The first time I met Steven Doyle, at the Gillette to Brett III conference in Bloomington, IN, in 2011, he said something like, “You may not remember that I published your short story.”
How could I forget? “The Peculiar Persecution of JohnVincent Harden” was my first published work of fiction, appearing in Steve’s late lamented Sherlock Holmes Review in 1990. Since then – in fact, just since 2011 – I’ve been fortunate enough to have nine mystery novels published. I don’t consider them pastiches, although Holmes does appear in three of them.
I thought of my start recently when I acquired a copy of The Last Sherlock Holmes Story by the late Michael Dibdin at a library book sale. I have two other copies of the book, which I reviewed for a newspaper upon its publication in 1978. The pastiche was Dibdin’s first book. He went on to write 15 more mystery novels, most of them about Italian detective Aurelio Zen.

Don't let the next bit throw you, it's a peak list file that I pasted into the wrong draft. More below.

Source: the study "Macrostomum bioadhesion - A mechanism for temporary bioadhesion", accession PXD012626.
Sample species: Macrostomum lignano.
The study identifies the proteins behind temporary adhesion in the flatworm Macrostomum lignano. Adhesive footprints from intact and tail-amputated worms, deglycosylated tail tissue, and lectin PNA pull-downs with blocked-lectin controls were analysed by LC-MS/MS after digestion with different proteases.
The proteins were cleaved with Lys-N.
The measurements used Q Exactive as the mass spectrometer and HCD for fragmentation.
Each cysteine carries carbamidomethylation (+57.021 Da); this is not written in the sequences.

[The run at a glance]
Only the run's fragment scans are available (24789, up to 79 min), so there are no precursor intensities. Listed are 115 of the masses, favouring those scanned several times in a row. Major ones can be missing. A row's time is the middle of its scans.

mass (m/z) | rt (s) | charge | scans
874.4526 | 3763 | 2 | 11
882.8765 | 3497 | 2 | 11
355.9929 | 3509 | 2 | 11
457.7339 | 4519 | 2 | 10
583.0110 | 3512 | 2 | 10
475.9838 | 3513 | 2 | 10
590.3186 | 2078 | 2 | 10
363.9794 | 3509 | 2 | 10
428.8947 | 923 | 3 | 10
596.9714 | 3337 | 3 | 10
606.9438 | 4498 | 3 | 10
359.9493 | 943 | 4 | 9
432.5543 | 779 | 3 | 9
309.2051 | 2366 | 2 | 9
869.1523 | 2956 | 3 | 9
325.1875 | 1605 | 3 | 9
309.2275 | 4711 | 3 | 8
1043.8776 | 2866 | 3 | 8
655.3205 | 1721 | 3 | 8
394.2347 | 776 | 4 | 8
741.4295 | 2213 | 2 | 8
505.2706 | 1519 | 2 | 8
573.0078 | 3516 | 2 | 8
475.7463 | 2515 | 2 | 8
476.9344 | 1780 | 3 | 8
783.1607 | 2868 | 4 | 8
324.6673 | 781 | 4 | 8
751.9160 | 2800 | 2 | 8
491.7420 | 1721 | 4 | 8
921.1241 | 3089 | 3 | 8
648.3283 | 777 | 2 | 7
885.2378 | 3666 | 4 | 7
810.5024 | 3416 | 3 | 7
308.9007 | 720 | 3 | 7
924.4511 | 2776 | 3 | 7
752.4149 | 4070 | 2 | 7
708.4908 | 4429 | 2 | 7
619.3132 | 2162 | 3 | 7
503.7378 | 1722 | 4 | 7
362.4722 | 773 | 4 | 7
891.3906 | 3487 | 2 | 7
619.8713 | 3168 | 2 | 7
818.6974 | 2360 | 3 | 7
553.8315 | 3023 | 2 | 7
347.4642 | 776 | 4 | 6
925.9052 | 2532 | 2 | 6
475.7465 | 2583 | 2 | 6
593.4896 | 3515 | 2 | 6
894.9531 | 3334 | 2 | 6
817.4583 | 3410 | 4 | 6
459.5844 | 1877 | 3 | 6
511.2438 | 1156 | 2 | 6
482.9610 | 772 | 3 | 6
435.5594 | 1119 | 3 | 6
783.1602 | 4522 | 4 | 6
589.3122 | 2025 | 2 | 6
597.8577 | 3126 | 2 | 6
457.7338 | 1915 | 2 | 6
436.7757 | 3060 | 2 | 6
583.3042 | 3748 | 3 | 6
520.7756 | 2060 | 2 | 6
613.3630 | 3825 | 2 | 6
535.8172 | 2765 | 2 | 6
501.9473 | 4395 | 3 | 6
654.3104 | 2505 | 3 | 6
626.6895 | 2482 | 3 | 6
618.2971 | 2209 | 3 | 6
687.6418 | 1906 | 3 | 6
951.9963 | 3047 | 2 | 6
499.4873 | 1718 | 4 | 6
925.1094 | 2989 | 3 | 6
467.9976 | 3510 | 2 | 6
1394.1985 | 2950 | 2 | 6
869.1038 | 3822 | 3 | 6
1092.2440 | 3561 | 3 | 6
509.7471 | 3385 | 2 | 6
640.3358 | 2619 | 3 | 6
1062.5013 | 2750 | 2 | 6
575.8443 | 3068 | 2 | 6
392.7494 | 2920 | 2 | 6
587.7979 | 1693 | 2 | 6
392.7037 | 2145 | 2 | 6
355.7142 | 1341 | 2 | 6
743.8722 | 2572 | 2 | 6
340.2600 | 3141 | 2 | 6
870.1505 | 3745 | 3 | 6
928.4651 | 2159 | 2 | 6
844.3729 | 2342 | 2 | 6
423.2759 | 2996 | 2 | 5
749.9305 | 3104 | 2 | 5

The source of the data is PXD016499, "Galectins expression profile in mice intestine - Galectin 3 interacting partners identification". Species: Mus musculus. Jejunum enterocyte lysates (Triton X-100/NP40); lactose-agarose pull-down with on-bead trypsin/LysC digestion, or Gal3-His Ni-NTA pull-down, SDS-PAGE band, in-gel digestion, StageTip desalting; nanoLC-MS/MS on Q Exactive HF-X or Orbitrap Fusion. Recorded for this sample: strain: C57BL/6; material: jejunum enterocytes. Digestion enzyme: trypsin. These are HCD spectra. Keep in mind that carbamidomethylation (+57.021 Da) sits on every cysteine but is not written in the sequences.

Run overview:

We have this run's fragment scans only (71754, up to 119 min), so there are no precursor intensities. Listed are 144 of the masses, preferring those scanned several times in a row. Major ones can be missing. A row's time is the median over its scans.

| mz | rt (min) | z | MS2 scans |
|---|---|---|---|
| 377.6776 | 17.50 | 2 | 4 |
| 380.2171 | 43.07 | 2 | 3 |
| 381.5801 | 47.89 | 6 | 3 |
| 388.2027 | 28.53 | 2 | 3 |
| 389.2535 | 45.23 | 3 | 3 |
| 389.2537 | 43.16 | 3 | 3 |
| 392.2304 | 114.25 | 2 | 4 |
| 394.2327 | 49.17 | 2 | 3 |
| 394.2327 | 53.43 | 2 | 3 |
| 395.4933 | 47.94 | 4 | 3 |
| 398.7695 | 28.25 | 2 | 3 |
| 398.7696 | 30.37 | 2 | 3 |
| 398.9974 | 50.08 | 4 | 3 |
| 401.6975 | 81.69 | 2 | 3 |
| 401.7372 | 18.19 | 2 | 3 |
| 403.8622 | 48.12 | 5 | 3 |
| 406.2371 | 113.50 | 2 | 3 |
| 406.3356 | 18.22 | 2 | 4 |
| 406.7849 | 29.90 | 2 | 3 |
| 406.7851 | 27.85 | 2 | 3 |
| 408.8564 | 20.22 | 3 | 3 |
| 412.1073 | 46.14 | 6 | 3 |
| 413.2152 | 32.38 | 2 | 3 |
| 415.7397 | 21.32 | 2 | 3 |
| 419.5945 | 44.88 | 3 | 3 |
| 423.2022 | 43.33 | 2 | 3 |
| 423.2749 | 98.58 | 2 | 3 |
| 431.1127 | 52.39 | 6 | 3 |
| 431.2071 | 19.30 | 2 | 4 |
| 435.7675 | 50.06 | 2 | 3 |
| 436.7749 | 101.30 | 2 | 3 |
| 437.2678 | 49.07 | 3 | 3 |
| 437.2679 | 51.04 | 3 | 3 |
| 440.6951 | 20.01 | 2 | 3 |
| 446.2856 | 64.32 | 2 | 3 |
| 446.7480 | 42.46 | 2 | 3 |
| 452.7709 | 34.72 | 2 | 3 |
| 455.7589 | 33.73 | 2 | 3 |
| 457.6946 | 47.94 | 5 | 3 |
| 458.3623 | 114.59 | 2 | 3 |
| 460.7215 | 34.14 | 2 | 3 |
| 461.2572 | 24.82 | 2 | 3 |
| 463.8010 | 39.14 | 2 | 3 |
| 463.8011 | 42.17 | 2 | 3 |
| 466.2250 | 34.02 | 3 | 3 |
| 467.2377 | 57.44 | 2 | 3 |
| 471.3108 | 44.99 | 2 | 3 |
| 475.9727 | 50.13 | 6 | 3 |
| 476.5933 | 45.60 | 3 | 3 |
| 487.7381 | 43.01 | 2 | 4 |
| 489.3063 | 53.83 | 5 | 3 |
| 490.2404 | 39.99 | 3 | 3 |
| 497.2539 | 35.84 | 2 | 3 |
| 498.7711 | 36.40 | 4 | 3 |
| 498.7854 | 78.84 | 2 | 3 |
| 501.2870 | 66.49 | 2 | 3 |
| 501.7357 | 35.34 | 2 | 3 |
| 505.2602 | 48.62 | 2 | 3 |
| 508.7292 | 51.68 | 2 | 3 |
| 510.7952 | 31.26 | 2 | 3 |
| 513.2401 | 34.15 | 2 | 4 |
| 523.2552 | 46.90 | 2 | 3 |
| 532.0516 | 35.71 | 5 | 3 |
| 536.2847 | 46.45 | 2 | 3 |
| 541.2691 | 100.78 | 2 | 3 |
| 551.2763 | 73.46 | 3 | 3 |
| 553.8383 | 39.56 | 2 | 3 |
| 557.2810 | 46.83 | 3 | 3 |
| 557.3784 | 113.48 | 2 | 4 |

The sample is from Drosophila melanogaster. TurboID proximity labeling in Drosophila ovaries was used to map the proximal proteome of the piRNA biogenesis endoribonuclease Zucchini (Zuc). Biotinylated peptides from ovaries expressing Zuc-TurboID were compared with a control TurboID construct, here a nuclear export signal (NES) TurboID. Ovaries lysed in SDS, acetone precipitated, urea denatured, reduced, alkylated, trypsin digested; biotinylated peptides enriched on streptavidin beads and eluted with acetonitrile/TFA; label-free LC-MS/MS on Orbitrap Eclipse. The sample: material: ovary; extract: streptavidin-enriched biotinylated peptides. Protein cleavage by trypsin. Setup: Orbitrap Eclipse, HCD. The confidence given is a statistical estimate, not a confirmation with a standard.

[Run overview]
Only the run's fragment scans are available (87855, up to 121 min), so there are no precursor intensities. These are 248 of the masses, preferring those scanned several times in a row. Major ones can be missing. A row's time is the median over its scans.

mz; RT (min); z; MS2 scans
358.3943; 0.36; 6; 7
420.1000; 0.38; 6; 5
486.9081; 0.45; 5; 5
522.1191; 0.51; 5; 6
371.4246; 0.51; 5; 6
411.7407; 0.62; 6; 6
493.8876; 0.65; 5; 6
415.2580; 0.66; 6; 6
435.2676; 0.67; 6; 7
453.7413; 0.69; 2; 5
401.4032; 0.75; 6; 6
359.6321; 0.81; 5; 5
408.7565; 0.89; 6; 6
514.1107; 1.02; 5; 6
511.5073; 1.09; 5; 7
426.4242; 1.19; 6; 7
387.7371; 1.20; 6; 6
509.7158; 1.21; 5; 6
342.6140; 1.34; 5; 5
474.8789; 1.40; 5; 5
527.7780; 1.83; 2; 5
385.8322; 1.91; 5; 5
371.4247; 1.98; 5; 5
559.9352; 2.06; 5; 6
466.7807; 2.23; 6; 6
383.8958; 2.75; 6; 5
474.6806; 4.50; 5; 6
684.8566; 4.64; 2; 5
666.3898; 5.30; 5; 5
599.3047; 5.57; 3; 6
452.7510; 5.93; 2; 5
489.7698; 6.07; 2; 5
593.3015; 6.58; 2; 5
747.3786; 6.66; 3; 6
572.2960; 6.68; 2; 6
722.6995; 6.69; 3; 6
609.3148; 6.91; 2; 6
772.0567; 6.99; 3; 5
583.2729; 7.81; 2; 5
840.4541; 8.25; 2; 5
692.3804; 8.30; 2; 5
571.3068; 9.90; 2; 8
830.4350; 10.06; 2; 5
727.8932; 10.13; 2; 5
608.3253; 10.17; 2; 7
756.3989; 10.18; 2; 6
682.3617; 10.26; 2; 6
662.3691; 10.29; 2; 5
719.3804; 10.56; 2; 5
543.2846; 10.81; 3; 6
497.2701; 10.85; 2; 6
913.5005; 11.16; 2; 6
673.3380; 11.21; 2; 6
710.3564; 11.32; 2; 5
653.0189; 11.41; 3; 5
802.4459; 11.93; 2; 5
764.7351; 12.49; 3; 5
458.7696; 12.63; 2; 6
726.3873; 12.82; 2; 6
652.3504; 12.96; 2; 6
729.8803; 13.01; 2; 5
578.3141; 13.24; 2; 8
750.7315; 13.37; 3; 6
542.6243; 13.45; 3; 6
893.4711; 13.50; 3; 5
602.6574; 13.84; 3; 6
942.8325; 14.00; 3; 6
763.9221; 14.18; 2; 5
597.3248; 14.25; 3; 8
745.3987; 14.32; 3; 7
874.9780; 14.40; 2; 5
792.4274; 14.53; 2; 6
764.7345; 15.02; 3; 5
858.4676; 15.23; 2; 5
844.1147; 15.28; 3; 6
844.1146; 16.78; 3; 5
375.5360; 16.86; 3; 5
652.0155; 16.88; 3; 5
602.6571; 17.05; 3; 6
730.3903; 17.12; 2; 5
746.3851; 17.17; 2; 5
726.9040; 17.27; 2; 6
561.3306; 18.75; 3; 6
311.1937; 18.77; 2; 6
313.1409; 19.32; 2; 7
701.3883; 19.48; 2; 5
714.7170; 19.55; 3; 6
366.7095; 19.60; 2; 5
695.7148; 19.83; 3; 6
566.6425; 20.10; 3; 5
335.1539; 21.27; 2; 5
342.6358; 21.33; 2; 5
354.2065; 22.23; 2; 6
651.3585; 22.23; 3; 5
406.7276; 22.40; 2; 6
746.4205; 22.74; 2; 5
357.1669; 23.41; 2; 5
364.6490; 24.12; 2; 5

Also in 1978, Loren D. Estleman wrote The Adventure of the Sanguinary Count, also known as Sherlock Holmes vs. Dracula. It wasn’t his first book, but for many years it was his best-selling one. He has since tapped out more than eighty mystery and western novels on a manual typewriter, with several series heroes.
More recently (2009) the amazing Lyndsey Faye’s debut novel, Dust and Shadow, was one of the best pastiches to tackle the Holmes vs. Jack the Ripper trope. She went on to write the gripping Timothy Wilde trilogy set in 1840. Whatever she does next, it will be great.
Sherlock Holmes is a wonderful for vehicle for a new writer, perhaps especially now when there is a great appetite for all manner of new adventures of the great detective. But no one should stop there. Give the world your own Great Detective.